Shades of Hate: A Deeper Understanding of Asian American & Pacific Islander Experiences

Shades of Hate: A Deeper Understanding of Asian American & Pacific Islander Experiences

Stop AAPI Hate operates the largest reporting center dedicated to tracking acts of hate against Asian Americans and Pacific Islanders in the United States. Since 2020, thousands of people have reported experiences of bigotry to our center. Collected from across the country, these stories paint a vivid picture of what hate looks like and the collective harm and dehumanization that our communities endure.

In order to understand people’s experiences more deeply and advocate for effective, holistic solutions, we need a clearer understanding of the various forms of hate our communities face. Looking at different dimensions, we code each hate act reported to us. Analyzed in aggregate, patterns and themes emerge, giving us insight into how we can advocate for more tailored solutions to racism.

Shades of Hate: A Deeper Understanding of Asian American & Pacific Islander Experiences outlines the updated classification system we use to code each hate act report. To develop this system, we wove together insights from three strands of research — studies of hate crimes and hate groups, studies of everyday racism and microaggressions, and studies of institutional discrimination and systemic racism.

How is the hate experienced? Is it interpersonal or societal? Is the experience of racial bias explicit, coded, or perceived? Does the experience contain a comparator (i.e., evidence of being treated differently than
a similarly situated non-Asian American or non-Pacific Islander person(s))? Is the bias intersectional (i.e., directed at multiple identities)?

Who is involved? Was the offender acting as an individual or in an institutional capacity? Is the report being made for oneself, or on behalf of a friend or relative, someone else, or entire communities?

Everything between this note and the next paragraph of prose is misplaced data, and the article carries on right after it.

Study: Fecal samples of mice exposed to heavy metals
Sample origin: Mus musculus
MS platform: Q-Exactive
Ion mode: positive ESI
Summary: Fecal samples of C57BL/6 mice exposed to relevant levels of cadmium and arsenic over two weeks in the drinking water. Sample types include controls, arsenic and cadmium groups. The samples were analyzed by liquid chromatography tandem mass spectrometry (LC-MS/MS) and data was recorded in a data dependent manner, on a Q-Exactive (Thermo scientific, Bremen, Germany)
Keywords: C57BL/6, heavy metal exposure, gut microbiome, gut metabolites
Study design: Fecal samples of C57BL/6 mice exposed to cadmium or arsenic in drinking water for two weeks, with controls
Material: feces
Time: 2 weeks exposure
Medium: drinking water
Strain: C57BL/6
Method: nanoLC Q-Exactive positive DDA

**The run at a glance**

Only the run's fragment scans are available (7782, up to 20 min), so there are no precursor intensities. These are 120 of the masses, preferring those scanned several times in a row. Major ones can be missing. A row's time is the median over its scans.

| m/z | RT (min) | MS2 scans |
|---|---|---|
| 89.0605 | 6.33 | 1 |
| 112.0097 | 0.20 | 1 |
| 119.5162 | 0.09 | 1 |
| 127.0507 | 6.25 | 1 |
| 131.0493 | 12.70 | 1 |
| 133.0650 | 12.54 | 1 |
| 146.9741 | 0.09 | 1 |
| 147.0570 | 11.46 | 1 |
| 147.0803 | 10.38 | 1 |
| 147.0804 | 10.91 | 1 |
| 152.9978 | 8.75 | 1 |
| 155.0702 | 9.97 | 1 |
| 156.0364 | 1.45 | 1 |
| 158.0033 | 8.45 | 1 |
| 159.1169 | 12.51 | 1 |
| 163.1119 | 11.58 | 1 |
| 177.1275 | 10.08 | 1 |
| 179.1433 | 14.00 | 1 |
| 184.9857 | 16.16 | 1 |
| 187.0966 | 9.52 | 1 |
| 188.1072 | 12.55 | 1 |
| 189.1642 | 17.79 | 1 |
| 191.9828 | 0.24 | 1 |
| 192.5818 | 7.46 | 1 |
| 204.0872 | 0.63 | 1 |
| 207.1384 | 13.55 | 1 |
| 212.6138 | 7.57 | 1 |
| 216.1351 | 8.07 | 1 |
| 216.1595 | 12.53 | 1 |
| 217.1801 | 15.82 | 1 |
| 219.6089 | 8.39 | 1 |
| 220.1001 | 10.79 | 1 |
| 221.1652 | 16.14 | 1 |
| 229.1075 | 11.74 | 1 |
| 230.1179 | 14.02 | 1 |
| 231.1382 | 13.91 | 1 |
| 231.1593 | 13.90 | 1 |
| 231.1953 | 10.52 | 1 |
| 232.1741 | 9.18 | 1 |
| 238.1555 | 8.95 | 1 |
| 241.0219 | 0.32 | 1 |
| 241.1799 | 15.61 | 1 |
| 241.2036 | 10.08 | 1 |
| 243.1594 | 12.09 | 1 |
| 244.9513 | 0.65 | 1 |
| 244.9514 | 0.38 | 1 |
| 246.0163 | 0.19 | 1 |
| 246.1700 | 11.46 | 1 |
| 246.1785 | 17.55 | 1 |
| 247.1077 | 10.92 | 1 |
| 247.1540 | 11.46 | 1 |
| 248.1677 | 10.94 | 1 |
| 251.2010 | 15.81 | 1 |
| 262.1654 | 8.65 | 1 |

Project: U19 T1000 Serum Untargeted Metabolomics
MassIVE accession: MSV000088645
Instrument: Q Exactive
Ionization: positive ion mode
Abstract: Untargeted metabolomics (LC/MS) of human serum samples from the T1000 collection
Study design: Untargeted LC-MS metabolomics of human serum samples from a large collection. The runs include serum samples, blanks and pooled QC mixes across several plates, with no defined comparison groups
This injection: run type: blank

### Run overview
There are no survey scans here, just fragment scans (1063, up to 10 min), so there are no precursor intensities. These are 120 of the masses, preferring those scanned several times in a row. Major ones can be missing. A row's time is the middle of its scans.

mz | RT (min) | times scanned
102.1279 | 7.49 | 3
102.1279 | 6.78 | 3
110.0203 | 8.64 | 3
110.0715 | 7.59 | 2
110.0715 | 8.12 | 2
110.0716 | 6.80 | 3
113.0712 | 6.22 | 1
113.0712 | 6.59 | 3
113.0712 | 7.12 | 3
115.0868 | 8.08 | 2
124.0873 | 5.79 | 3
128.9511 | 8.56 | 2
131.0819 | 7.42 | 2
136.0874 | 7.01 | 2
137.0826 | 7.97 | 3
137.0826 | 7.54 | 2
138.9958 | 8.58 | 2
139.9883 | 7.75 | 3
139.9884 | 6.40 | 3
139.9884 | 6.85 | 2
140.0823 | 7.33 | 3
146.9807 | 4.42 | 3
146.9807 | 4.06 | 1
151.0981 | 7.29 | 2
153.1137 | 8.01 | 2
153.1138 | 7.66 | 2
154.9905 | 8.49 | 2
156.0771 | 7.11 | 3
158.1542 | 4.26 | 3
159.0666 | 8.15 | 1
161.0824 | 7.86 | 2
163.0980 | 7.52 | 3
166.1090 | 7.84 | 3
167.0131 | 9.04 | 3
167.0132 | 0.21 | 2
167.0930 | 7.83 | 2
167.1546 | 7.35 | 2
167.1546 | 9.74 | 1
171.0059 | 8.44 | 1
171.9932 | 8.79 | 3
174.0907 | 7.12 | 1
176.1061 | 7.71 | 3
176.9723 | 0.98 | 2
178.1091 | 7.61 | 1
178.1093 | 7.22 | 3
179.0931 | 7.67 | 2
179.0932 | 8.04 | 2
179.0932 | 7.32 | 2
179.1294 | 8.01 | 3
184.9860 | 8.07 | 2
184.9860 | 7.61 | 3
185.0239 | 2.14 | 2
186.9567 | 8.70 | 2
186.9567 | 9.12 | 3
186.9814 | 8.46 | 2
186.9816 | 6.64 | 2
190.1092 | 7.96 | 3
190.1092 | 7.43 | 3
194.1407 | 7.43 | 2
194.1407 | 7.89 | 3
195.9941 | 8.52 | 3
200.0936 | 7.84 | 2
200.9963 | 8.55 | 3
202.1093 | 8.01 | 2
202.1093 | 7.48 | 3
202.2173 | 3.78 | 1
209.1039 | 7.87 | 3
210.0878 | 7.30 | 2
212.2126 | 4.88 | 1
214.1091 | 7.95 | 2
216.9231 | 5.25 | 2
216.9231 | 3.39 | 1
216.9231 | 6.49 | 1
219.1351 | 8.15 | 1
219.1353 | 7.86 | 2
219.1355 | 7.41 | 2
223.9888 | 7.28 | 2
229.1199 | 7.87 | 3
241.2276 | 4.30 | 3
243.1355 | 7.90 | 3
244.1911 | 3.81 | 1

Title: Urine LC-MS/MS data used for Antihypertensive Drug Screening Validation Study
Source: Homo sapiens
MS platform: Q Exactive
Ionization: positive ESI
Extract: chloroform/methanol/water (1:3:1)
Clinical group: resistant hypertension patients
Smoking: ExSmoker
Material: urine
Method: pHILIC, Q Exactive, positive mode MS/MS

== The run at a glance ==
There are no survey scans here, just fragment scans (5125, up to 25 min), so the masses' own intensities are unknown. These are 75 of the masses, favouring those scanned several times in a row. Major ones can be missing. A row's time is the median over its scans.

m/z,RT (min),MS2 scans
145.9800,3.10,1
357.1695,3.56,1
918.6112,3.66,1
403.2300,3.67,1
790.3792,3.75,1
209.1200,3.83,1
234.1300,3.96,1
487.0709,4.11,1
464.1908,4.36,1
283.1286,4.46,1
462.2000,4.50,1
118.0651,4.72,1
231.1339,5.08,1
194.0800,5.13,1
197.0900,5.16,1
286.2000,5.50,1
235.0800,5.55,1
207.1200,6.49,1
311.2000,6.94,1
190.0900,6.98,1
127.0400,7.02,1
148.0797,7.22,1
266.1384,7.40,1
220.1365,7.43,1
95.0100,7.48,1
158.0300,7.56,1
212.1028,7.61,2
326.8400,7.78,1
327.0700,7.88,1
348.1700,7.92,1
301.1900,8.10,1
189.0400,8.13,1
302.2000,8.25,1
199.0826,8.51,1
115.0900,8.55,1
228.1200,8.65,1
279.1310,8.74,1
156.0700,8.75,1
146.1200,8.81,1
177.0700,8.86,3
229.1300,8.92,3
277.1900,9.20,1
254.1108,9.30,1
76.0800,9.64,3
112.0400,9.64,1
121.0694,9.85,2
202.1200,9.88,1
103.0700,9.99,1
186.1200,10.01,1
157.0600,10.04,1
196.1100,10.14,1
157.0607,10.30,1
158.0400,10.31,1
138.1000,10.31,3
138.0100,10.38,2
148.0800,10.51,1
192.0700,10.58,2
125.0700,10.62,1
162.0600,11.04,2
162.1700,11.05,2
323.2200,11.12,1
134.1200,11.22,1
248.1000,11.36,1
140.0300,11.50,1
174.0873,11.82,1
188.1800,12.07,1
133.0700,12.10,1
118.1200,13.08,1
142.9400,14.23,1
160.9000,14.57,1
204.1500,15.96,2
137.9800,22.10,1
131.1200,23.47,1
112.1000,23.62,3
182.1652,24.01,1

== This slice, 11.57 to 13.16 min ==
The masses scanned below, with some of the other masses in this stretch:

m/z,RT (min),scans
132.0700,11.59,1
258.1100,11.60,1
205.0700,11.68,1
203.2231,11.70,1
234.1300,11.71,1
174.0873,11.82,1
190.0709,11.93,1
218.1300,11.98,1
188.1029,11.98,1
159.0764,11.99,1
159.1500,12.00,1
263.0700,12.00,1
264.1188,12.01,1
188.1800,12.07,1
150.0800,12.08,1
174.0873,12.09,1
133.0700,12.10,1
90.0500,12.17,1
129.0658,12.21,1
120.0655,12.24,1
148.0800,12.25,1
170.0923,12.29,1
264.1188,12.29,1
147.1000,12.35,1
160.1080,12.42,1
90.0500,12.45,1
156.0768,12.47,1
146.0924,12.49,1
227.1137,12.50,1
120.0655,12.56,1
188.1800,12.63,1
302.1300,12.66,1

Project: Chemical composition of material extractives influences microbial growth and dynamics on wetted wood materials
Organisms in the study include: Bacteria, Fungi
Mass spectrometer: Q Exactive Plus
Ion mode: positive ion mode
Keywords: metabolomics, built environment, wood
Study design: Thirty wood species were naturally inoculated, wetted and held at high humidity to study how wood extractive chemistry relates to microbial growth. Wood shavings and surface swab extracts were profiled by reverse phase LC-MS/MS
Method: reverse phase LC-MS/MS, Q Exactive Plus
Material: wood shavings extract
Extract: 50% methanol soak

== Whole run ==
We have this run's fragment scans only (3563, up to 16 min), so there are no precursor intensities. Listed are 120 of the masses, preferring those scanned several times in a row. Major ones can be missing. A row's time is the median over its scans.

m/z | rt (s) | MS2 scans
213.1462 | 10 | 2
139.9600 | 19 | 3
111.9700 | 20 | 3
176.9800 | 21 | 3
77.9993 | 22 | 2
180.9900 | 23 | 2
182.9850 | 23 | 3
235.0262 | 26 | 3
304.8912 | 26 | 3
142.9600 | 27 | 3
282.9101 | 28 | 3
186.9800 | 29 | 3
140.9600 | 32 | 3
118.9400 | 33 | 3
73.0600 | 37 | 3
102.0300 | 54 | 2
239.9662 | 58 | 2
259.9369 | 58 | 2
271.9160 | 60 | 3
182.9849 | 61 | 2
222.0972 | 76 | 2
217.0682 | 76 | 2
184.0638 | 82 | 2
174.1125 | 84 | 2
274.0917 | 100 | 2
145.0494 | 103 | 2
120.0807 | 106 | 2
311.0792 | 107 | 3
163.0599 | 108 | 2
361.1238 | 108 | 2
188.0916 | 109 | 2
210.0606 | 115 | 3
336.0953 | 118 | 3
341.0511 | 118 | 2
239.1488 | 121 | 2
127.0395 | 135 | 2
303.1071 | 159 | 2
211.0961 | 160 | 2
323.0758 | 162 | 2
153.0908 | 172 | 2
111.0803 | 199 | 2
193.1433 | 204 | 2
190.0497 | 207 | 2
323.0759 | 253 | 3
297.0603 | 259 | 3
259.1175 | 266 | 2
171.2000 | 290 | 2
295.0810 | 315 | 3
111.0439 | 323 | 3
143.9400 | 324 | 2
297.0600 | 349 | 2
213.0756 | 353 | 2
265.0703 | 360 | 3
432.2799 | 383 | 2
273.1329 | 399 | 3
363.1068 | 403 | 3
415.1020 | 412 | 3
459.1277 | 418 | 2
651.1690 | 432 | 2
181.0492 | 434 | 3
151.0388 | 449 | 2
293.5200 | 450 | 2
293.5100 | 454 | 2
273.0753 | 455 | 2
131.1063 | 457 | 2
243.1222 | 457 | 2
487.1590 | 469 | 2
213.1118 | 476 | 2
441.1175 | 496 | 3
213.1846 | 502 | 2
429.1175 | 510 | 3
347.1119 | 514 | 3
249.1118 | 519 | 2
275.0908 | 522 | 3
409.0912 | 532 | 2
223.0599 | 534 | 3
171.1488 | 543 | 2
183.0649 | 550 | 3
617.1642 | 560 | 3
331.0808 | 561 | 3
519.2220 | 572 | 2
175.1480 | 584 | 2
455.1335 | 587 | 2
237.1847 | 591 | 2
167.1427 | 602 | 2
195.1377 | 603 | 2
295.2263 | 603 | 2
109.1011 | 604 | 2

What is the hate act? Is it harassment, physical harm, institutional discrimination, or property harm? Where does the hate act take place?

Key Observations

Our updated classification system highlights the many different shades of hate our communities experience. We have learned that community members adopt a broad understanding of “hate” to mean any encounter that is shaped by racial bias, including harassment, physical attacks, and unfair treatment. We have found that:

  1. Hate is not confined to interpersonal interactions but is bred within a larger environment of societal hate, requiring a broader approach to prevention and healing.
  2. Hate is not just explicit, but also coded and hidden. Although it can be harder to detect, non-explicit hate is potentially more pervasive and just as harmful. It must be understood and addressed alongside more explicit forms of hate.
  3. Offenders are not just individuals but also institutions and institutional representatives. This reveals opportunities for improvement in institutional policies and practices and possibilities for civil rights solutions.

For More Information:

(This resource is supported in whole or in part by funding provided by the State of California, administered by the California State Library in partnership with the California Department of Social Services and the California Commission on Asian and Pacific Islander American Affairs as part of the Stop the Hate program. To report a hate incident or hate crime and get support, go to CA vs Hate.)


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